Monday, November 22, 2010

CSTD Thought Leader Presentation

Last winter, the planners of the 2010 CSTD Conference asked me to give a "Thought Leader" presentation.  Although my ego was boosted by the invitation, my mind was a bit flummoxed, as the conference planners let me choose the topic.   So someone considers me a thought leader, but about what  no one has any idea.

Of course, the planners wanted a topic soon after inviting me so I made up something broad and general--staying relevant--hoping that clarity would hit me as I actually prepared the presentation.

That was last spring, when I was finishing up my sabbatical and immersed in data from others' and my studies that paint a startlingly different view of the current state of training than is generally acknowledged.  That data points to a training system in which employers are increasingly less invested in developing their employees and in which workers assume the balance of the investment--that is, if they want to remain employed.

Although the situation scares me a bit, I also see a lot of opportunity for training professionals, although much of that opportunity will be outside of the employer-provided network of trainers.  I also think that this situation can empower workers to take more control of their own careers.  That, in turn, can lead to more satisfying careers.  But I think that we also need a system that provides that support and, as far as I can tell, no such system really exists.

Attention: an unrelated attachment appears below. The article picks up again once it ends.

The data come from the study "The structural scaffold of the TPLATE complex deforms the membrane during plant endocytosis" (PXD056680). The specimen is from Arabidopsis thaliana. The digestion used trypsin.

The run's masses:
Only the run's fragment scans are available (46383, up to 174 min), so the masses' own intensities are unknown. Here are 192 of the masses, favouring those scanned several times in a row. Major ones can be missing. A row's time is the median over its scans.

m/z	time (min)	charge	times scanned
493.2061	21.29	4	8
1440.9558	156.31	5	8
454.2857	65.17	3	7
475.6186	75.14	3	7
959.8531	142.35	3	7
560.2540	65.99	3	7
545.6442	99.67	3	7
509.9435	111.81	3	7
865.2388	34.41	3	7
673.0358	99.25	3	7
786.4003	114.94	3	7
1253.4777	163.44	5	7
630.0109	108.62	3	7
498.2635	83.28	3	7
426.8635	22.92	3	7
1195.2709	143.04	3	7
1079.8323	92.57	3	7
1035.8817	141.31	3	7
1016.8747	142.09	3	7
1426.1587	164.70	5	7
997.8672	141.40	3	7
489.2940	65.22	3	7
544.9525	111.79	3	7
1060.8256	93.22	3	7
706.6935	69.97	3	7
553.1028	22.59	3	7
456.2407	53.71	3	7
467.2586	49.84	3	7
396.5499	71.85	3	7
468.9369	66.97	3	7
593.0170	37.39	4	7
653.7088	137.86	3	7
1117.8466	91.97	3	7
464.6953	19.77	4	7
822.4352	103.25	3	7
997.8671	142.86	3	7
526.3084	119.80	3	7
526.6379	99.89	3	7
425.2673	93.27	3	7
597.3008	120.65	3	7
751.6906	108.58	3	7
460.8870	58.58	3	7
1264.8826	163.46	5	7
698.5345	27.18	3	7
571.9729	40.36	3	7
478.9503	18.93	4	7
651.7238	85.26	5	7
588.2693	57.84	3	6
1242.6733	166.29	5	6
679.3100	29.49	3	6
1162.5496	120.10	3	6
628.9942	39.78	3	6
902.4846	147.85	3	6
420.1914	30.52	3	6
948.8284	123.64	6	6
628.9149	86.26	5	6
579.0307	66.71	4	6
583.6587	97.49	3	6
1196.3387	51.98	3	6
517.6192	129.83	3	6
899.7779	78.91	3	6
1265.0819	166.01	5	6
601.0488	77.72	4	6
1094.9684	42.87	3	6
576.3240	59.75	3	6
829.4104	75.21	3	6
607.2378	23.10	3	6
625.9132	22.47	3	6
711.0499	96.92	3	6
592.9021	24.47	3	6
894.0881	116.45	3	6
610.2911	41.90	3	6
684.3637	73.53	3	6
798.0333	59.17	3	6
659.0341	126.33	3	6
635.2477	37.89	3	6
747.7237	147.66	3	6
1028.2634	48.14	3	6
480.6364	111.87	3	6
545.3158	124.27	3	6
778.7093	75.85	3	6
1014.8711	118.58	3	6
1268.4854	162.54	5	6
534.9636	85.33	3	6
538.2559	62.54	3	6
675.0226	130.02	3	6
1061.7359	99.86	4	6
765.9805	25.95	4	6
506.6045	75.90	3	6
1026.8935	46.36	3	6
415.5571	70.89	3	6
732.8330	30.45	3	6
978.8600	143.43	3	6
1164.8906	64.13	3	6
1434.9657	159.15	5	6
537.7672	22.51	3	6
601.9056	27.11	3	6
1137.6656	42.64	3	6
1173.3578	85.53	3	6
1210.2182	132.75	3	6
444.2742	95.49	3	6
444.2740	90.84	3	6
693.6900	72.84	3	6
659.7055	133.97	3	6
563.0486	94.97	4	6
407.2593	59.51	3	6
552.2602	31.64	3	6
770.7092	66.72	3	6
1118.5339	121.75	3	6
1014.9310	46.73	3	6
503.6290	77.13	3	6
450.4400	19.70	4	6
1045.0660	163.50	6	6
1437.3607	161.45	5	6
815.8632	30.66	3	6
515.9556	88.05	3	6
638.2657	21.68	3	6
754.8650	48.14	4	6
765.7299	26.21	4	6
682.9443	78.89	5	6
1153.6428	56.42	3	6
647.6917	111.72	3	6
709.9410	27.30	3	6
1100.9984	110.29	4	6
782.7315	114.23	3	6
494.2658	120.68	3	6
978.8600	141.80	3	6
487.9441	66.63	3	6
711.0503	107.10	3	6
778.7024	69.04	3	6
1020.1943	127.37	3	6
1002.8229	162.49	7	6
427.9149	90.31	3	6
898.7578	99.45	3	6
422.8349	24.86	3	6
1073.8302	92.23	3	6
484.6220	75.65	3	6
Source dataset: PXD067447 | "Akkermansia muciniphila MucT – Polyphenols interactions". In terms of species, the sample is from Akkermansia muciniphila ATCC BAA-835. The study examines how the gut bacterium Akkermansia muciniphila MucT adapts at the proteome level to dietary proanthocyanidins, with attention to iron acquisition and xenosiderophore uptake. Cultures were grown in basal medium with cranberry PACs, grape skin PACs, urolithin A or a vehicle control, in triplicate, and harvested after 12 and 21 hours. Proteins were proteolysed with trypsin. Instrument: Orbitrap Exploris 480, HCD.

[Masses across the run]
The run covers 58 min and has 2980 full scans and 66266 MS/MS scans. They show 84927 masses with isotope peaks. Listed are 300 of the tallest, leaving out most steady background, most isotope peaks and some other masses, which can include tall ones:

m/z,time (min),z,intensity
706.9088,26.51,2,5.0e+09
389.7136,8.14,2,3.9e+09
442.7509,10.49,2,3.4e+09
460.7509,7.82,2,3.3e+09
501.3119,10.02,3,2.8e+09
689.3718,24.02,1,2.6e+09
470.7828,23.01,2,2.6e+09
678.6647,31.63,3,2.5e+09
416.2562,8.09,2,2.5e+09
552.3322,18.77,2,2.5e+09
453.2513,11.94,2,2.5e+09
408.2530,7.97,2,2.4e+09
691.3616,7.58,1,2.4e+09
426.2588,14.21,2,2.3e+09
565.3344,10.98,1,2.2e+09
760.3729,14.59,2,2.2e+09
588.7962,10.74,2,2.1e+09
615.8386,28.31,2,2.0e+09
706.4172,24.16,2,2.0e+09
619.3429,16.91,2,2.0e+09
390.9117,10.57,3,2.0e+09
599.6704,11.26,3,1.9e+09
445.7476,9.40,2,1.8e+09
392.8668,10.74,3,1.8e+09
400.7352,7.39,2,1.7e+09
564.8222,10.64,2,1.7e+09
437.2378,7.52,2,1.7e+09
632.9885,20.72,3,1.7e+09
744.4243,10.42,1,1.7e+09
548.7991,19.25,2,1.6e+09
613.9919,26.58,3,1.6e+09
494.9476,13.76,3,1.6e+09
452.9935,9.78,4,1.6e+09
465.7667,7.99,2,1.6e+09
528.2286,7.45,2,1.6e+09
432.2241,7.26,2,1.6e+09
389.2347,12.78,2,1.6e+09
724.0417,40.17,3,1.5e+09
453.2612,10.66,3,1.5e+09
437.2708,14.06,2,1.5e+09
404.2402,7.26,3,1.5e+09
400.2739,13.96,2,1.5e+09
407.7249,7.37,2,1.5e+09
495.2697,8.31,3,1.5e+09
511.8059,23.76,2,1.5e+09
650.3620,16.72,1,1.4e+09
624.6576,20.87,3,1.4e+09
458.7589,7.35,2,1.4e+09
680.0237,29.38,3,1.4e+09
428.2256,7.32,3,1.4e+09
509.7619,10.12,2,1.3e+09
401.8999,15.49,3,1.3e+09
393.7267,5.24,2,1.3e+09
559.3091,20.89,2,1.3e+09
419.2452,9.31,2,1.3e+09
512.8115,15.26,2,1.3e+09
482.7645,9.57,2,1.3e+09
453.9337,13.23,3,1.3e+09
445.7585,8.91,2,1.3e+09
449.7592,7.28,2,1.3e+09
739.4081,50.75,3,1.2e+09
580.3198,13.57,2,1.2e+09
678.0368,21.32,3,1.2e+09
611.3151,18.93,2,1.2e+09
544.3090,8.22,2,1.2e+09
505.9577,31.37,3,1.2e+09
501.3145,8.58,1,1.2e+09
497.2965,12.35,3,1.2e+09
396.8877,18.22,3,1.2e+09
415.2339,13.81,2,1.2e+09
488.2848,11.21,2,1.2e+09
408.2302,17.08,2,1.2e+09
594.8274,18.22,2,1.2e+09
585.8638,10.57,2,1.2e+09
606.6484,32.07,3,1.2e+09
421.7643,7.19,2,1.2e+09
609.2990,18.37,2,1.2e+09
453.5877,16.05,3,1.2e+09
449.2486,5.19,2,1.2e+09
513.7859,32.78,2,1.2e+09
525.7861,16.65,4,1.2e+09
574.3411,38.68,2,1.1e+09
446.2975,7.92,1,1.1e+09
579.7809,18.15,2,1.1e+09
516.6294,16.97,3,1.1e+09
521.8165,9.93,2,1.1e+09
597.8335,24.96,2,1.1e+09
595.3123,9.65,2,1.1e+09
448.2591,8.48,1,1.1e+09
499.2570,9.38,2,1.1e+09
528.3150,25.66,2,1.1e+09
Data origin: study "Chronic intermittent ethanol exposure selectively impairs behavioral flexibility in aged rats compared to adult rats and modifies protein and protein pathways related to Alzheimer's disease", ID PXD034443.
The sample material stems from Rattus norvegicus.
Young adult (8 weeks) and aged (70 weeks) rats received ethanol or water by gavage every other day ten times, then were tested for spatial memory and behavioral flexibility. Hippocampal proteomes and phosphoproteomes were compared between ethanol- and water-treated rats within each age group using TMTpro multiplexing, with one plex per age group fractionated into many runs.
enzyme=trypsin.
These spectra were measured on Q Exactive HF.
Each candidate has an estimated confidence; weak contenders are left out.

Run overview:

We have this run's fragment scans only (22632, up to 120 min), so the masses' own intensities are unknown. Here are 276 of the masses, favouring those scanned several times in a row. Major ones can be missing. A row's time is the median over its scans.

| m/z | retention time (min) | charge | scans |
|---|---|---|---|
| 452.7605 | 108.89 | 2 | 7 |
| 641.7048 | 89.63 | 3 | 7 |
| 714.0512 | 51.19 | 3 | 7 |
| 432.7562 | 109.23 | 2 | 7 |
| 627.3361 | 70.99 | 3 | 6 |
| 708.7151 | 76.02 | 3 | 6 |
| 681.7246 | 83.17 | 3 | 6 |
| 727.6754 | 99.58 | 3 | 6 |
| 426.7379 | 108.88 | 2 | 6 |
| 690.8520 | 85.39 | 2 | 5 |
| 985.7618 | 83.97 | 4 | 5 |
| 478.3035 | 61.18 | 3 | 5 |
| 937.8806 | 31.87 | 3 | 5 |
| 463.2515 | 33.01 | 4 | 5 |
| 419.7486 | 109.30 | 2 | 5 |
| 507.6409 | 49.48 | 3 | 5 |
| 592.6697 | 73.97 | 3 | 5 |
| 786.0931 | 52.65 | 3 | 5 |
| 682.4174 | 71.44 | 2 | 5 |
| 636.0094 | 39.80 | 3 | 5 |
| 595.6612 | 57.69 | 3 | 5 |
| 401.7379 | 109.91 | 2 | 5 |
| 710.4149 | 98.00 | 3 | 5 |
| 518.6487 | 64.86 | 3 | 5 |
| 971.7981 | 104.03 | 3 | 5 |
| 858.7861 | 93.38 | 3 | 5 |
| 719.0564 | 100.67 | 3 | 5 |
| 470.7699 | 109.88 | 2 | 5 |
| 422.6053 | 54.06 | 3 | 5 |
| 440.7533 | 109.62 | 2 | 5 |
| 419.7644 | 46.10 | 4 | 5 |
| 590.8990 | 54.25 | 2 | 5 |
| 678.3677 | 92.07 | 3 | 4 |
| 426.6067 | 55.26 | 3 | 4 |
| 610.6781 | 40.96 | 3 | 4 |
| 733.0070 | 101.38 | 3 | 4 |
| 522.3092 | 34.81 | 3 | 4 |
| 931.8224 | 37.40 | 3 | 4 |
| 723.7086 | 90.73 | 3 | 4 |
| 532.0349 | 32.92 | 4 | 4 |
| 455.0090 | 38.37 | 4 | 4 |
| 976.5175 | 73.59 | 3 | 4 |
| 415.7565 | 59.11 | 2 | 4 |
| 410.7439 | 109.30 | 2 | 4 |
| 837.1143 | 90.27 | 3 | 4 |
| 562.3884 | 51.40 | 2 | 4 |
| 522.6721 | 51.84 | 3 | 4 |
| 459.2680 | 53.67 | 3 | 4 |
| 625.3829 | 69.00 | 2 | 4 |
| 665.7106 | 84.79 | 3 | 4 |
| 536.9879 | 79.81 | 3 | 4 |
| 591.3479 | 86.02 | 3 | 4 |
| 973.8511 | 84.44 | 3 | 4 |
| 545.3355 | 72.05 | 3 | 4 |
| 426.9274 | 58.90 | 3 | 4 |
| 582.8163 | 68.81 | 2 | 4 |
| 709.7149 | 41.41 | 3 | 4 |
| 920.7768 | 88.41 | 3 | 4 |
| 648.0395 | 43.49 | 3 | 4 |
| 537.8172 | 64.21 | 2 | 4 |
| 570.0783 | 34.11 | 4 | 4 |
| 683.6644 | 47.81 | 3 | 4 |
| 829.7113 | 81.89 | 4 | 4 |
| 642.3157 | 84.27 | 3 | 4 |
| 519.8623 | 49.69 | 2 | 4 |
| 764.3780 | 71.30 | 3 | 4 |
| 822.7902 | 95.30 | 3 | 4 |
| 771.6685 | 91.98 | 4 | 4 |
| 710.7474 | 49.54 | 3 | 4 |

At least, not yet.

The result was a presentation about whose technical content I feel quite secure.  But I had no idea how others would react to the presentation.

The e-Learning Guy posted the first reaction online and it's generally positive. 
I'm anxiously awaiting the official survey responses to get a sense of how the rest of the audience felt.

A copy of the visuals is provided here, though I'm not sure that, on their own, they fully deliver the message.

1 comment:

dwprice said...

Hi Saul

This sounds like a really interesting perspective and it fits in with the career coaching concepts of managing your career path vs. being a passive employee depending on a corporation that has no loyalty.

The issue of course is anxiety on the part of the training professional... sheltering under the "safety" of a corporation vs. being an autonomous service provider.

I like the metaphor of surfing changes vs. drowning in them. It's something I learned from a book on coping with grief by Elisabeth Kubler-Ross. I suppose another metaphor is the concept of driving while looking at the horizon vs. driving looking right in front of you... the steering changes are smaller and smoother.